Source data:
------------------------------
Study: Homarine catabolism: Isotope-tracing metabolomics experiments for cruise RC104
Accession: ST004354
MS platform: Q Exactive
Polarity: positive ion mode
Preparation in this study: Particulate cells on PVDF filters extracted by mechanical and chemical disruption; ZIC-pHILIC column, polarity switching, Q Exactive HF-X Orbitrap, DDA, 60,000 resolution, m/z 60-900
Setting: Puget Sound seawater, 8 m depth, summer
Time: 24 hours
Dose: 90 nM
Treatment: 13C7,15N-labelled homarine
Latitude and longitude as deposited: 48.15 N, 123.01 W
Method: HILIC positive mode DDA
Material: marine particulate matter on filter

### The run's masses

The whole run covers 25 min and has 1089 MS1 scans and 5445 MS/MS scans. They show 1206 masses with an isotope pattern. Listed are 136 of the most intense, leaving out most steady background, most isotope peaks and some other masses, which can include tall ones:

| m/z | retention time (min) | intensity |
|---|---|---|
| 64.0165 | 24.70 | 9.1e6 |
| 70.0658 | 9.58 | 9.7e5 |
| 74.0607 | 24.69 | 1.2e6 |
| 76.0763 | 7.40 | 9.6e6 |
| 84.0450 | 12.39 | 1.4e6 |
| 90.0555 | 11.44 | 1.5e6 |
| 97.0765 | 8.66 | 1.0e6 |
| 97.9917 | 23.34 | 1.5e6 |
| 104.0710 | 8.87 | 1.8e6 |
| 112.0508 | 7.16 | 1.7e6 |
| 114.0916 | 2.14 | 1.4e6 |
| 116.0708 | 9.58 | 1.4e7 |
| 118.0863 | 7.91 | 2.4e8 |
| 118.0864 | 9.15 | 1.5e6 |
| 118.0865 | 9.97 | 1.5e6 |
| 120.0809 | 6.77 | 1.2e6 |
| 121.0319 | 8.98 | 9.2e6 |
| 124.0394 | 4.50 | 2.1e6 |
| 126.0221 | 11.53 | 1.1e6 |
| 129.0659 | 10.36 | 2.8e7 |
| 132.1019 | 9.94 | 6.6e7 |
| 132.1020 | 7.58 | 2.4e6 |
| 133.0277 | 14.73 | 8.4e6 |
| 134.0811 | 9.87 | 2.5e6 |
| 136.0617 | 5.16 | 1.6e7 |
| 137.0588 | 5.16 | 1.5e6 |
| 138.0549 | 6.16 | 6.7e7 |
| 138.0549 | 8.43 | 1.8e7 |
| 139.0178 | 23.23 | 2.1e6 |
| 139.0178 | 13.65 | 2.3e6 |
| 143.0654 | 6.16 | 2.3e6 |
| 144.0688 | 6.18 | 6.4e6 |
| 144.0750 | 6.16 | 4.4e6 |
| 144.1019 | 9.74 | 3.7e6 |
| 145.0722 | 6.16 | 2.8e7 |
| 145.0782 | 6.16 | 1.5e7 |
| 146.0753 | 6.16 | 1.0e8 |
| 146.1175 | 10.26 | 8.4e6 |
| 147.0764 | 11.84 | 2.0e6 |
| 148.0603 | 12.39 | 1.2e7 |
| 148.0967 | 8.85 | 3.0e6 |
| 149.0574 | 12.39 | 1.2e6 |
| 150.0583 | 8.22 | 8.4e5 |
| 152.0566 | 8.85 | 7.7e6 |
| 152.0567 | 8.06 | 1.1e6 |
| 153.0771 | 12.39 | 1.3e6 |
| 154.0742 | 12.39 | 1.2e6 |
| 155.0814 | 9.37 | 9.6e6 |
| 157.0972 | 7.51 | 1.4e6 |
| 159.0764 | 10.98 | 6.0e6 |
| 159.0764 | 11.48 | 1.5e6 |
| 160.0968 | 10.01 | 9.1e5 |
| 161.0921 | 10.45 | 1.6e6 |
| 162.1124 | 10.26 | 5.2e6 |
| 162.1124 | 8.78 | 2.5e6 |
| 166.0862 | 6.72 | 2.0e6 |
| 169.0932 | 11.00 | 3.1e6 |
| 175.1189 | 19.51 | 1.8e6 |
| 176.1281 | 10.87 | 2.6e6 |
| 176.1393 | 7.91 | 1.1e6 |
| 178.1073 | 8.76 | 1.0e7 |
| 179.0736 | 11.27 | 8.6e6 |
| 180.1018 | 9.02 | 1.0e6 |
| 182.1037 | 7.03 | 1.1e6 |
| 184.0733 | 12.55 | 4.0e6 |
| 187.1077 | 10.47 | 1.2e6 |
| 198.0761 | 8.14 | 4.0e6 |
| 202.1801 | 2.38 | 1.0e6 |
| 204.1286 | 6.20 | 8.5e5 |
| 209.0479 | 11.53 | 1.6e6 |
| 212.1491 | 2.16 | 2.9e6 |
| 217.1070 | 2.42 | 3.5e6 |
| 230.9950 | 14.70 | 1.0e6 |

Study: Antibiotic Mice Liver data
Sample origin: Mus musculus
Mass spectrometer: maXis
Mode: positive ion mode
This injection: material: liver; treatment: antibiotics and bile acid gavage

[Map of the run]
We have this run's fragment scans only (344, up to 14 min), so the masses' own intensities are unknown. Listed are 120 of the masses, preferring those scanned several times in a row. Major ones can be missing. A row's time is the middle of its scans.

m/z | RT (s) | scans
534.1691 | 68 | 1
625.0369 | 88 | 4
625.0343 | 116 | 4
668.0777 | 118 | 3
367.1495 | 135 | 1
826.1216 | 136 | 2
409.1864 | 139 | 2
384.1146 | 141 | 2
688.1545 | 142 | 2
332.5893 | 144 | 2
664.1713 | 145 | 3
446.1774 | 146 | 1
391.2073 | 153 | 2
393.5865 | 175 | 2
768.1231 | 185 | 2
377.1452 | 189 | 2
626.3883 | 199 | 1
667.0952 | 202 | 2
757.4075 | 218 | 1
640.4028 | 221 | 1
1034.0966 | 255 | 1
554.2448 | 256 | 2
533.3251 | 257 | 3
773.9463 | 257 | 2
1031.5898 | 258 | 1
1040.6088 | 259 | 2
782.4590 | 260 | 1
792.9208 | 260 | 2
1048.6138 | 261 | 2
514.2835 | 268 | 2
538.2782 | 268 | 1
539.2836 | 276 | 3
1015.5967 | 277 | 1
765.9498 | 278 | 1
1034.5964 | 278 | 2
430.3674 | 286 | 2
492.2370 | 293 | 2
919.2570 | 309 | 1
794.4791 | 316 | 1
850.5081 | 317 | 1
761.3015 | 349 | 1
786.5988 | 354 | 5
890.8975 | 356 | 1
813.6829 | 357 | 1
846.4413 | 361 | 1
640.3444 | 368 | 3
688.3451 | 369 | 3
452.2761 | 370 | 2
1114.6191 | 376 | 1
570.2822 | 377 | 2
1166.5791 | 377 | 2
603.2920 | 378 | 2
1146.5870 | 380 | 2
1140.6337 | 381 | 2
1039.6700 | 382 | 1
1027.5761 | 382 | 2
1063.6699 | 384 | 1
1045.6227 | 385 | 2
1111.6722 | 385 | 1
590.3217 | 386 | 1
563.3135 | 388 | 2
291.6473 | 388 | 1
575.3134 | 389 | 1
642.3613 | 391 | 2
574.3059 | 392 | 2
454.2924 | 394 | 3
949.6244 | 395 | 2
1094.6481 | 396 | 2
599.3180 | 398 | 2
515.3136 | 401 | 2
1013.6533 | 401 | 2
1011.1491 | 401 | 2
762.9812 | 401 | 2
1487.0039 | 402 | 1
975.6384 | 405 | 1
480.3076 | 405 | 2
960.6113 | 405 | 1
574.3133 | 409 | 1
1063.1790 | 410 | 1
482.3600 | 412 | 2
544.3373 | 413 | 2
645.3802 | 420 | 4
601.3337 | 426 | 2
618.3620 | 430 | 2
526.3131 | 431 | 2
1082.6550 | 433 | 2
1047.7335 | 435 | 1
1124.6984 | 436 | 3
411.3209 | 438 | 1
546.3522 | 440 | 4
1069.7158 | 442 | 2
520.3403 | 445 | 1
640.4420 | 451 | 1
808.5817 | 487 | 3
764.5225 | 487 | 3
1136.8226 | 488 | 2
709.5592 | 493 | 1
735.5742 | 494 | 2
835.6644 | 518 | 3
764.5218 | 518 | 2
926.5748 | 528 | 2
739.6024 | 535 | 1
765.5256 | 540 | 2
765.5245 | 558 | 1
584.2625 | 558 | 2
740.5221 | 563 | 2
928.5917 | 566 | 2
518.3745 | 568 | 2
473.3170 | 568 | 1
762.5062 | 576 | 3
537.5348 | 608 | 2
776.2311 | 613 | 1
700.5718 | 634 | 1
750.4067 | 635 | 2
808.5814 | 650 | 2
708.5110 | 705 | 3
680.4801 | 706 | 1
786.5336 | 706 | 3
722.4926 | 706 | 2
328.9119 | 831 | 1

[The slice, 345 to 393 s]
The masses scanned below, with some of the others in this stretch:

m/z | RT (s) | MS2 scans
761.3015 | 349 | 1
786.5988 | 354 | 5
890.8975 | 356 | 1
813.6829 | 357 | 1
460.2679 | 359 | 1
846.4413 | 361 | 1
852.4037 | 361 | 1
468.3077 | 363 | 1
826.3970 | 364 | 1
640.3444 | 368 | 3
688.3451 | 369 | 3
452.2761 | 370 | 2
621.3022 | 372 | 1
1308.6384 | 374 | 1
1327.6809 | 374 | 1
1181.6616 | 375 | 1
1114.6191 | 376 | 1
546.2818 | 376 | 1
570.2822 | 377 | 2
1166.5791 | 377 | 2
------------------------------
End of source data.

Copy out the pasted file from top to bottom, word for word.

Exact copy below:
Study: Homarine catabolism: Isotope-tracing metabolomics experiments for cruise RC104
Accession: ST004354
MS platform: Q Exactive
Polarity: positive ion mode
Preparation in this study: Particulate cells on PVDF filters extracted by mechanical and chemical disruption; ZIC-pHILIC column, polarity switching, Q Exactive HF-X Orbitrap, DDA, 60,000 resolution, m/z 60-900
Setting: Puget Sound seawater, 8 m depth, summer
Time: 24 hours
Dose: 90 nM
Treatment: 13C7,15N-labelled homarine
Latitude and longitude as deposited: 48.15 N, 123.01 W
Method: HILIC positive mode DDA
Material: marine particulate matter on filter

### The run's masses

The whole run covers 25 min and has 1089 MS1 scans and 5445 MS/MS scans. They show 1206 masses with an isotope pattern. Listed are 136 of the most intense, leaving out most steady background, most isotope peaks and some other masses, which can include tall ones:

| m/z | retention time (min) | intensity |
|---|---|---|
| 64.0165 | 24.70 | 9.1e6 |
| 70.0658 | 9.58 | 9.7e5 |
| 74.0607 | 24.69 | 1.2e6 |
| 76.0763 | 7.40 | 9.6e6 |
| 84.0450 | 12.39 | 1.4e6 |
| 90.0555 | 11.44 | 1.5e6 |
| 97.0765 | 8.66 | 1.0e6 |
| 97.9917 | 23.34 | 1.5e6 |
| 104.0710 | 8.87 | 1.8e6 |
| 112.0508 | 7.16 | 1.7e6 |
| 114.0916 | 2.14 | 1.4e6 |
| 116.0708 | 9.58 | 1.4e7 |
| 118.0863 | 7.91 | 2.4e8 |
| 118.0864 | 9.15 | 1.5e6 |
| 118.0865 | 9.97 | 1.5e6 |
| 120.0809 | 6.77 | 1.2e6 |
| 121.0319 | 8.98 | 9.2e6 |
| 124.0394 | 4.50 | 2.1e6 |
| 126.0221 | 11.53 | 1.1e6 |
| 129.0659 | 10.36 | 2.8e7 |
| 132.1019 | 9.94 | 6.6e7 |
| 132.1020 | 7.58 | 2.4e6 |
| 133.0277 | 14.73 | 8.4e6 |
| 134.0811 | 9.87 | 2.5e6 |
| 136.0617 | 5.16 | 1.6e7 |
| 137.0588 | 5.16 | 1.5e6 |
| 138.0549 | 6.16 | 6.7e7 |
| 138.0549 | 8.43 | 1.8e7 |
| 139.0178 | 23.23 | 2.1e6 |
| 139.0178 | 13.65 | 2.3e6 |
| 143.0654 | 6.16 | 2.3e6 |
| 144.0688 | 6.18 | 6.4e6 |
| 144.0750 | 6.16 | 4.4e6 |
| 144.1019 | 9.74 | 3.7e6 |
| 145.0722 | 6.16 | 2.8e7 |
| 145.0782 | 6.16 | 1.5e7 |
| 146.0753 | 6.16 | 1.0e8 |
| 146.1175 | 10.26 | 8.4e6 |
| 147.0764 | 11.84 | 2.0e6 |
| 148.0603 | 12.39 | 1.2e7 |
| 148.0967 | 8.85 | 3.0e6 |
| 149.0574 | 12.39 | 1.2e6 |
| 150.0583 | 8.22 | 8.4e5 |
| 152.0566 | 8.85 | 7.7e6 |
| 152.0567 | 8.06 | 1.1e6 |
| 153.0771 | 12.39 | 1.3e6 |
| 154.0742 | 12.39 | 1.2e6 |
| 155.0814 | 9.37 | 9.6e6 |
| 157.0972 | 7.51 | 1.4e6 |
| 159.0764 | 10.98 | 6.0e6 |
| 159.0764 | 11.48 | 1.5e6 |
| 160.0968 | 10.01 | 9.1e5 |
| 161.0921 | 10.45 | 1.6e6 |
| 162.1124 | 10.26 | 5.2e6 |
| 162.1124 | 8.78 | 2.5e6 |
| 166.0862 | 6.72 | 2.0e6 |
| 169.0932 | 11.00 | 3.1e6 |
| 175.1189 | 19.51 | 1.8e6 |
| 176.1281 | 10.87 | 2.6e6 |
| 176.1393 | 7.91 | 1.1e6 |
| 178.1073 | 8.76 | 1.0e7 |
| 179.0736 | 11.27 | 8.6e6 |
| 180.1018 | 9.02 | 1.0e6 |
| 182.1037 | 7.03 | 1.1e6 |
| 184.0733 | 12.55 | 4.0e6 |
| 187.1077 | 10.47 | 1.2e6 |
| 198.0761 | 8.14 | 4.0e6 |
| 202.1801 | 2.38 | 1.0e6 |
| 204.1286 | 6.20 | 8.5e5 |
| 209.0479 | 11.53 | 1.6e6 |
| 212.1491 | 2.16 | 2.9e6 |
| 217.1070 | 2.42 | 3.5e6 |
| 230.9950 | 14.70 | 1.0e6 |

Study: Antibiotic Mice Liver data
Sample origin: Mus musculus
Mass spectrometer: maXis
Mode: positive ion mode
This injection: material: liver; treatment: antibiotics and bile acid gavage

[Map of the run]
We have this run's fragment scans only (344, up to 14 min), so the masses' own intensities are unknown. Listed are 120 of the masses, preferring those scanned several times in a row. Major ones can be missing. A row's time is the middle of its scans.

m/z | RT (s) | scans
534.1691 | 68 | 1
625.0369 | 88 | 4
625.0343 | 116 | 4
668.0777 | 118 | 3
367.1495 | 135 | 1
826.1216 | 136 | 2
409.1864 | 139 | 2
384.1146 | 141 | 2
688.1545 | 142 | 2
332.5893 | 144 | 2
664.1713 | 145 | 3
446.1774 | 146 | 1
391.2073 | 153 | 2
393.5865 | 175 | 2
768.1231 | 185 | 2
377.1452 | 189 | 2
626.3883 | 199 | 1
667.0952 | 202 | 2
757.4075 | 218 | 1
640.4028 | 221 | 1
1034.0966 | 255 | 1
554.2448 | 256 | 2
533.3251 | 257 | 3
773.9463 | 257 | 2
1031.5898 | 258 | 1
1040.6088 | 259 | 2
782.4590 | 260 | 1
792.9208 | 260 | 2
1048.6138 | 261 | 2
514.2835 | 268 | 2
538.2782 | 268 | 1
539.2836 | 276 | 3
1015.5967 | 277 | 1
765.9498 | 278 | 1
1034.5964 | 278 | 2
430.3674 | 286 | 2
492.2370 | 293 | 2
919.2570 | 309 | 1
794.4791 | 316 | 1
850.5081 | 317 | 1
761.3015 | 349 | 1
786.5988 | 354 | 5
890.8975 | 356 | 1
813.6829 | 357 | 1
846.4413 | 361 | 1
640.3444 | 368 | 3
688.3451 | 369 | 3
452.2761 | 370 | 2
1114.6191 | 376 | 1
570.2822 | 377 | 2
1166.5791 | 377 | 2
603.2920 | 378 | 2
1146.5870 | 380 | 2
1140.6337 | 381 | 2
1039.6700 | 382 | 1
1027.5761 | 382 | 2
1063.6699 | 384 | 1
1045.6227 | 385 | 2
1111.6722 | 385 | 1
590.3217 | 386 | 1
563.3135 | 388 | 2
291.6473 | 388 | 1
575.3134 | 389 | 1
642.3613 | 391 | 2
574.3059 | 392 | 2
454.2924 | 394 | 3
949.6244 | 395 | 2
1094.6481 | 396 | 2
599.3180 | 398 | 2
515.3136 | 401 | 2
1013.6533 | 401 | 2
1011.1491 | 401 | 2
762.9812 | 401 | 2
1487.0039 | 402 | 1
975.6384 | 405 | 1
480.3076 | 405 | 2
960.6113 | 405 | 1
574.3133 | 409 | 1
1063.1790 | 410 | 1
482.3600 | 412 | 2
544.3373 | 413 | 2
645.3802 | 420 | 4
601.3337 | 426 | 2
618.3620 | 430 | 2
526.3131 | 431 | 2
1082.6550 | 433 | 2
1047.7335 | 435 | 1
1124.6984 | 436 | 3
411.3209 | 438 | 1
546.3522 | 440 | 4
1069.7158 | 442 | 2
520.3403 | 445 | 1
640.4420 | 451 | 1
808.5817 | 487 | 3
764.5225 | 487 | 3
1136.8226 | 488 | 2
709.5592 | 493 | 1
735.5742 | 494 | 2
835.6644 | 518 | 3
764.5218 | 518 | 2
926.5748 | 528 | 2
739.6024 | 535 | 1
765.5256 | 540 | 2
765.5245 | 558 | 1
584.2625 | 558 | 2
740.5221 | 563 | 2
928.5917 | 566 | 2
518.3745 | 568 | 2
473.3170 | 568 | 1
762.5062 | 576 | 3
537.5348 | 608 | 2
776.2311 | 613 | 1
700.5718 | 634 | 1
750.4067 | 635 | 2
808.5814 | 650 | 2
708.5110 | 705 | 3
680.4801 | 706 | 1
786.5336 | 706 | 3
722.4926 | 706 | 2
328.9119 | 831 | 1

[The slice, 345 to 393 s]
The masses scanned below, with some of the others in this stretch:

m/z | RT (s) | MS2 scans
761.3015 | 349 | 1
786.5988 | 354 | 5
890.8975 | 356 | 1
813.6829 | 357 | 1
460.2679 | 359 | 1
846.4413 | 361 | 1
852.4037 | 361 | 1
468.3077 | 363 | 1
826.3970 | 364 | 1
640.3444 | 368 | 3
688.3451 | 369 | 3
452.2761 | 370 | 2
621.3022 | 372 | 1
1308.6384 | 374 | 1
1327.6809 | 374 | 1
1181.6616 | 375 | 1
1114.6191 | 376 | 1
546.2818 | 376 | 1
570.2822 | 377 | 2
1166.5791 | 377 | 2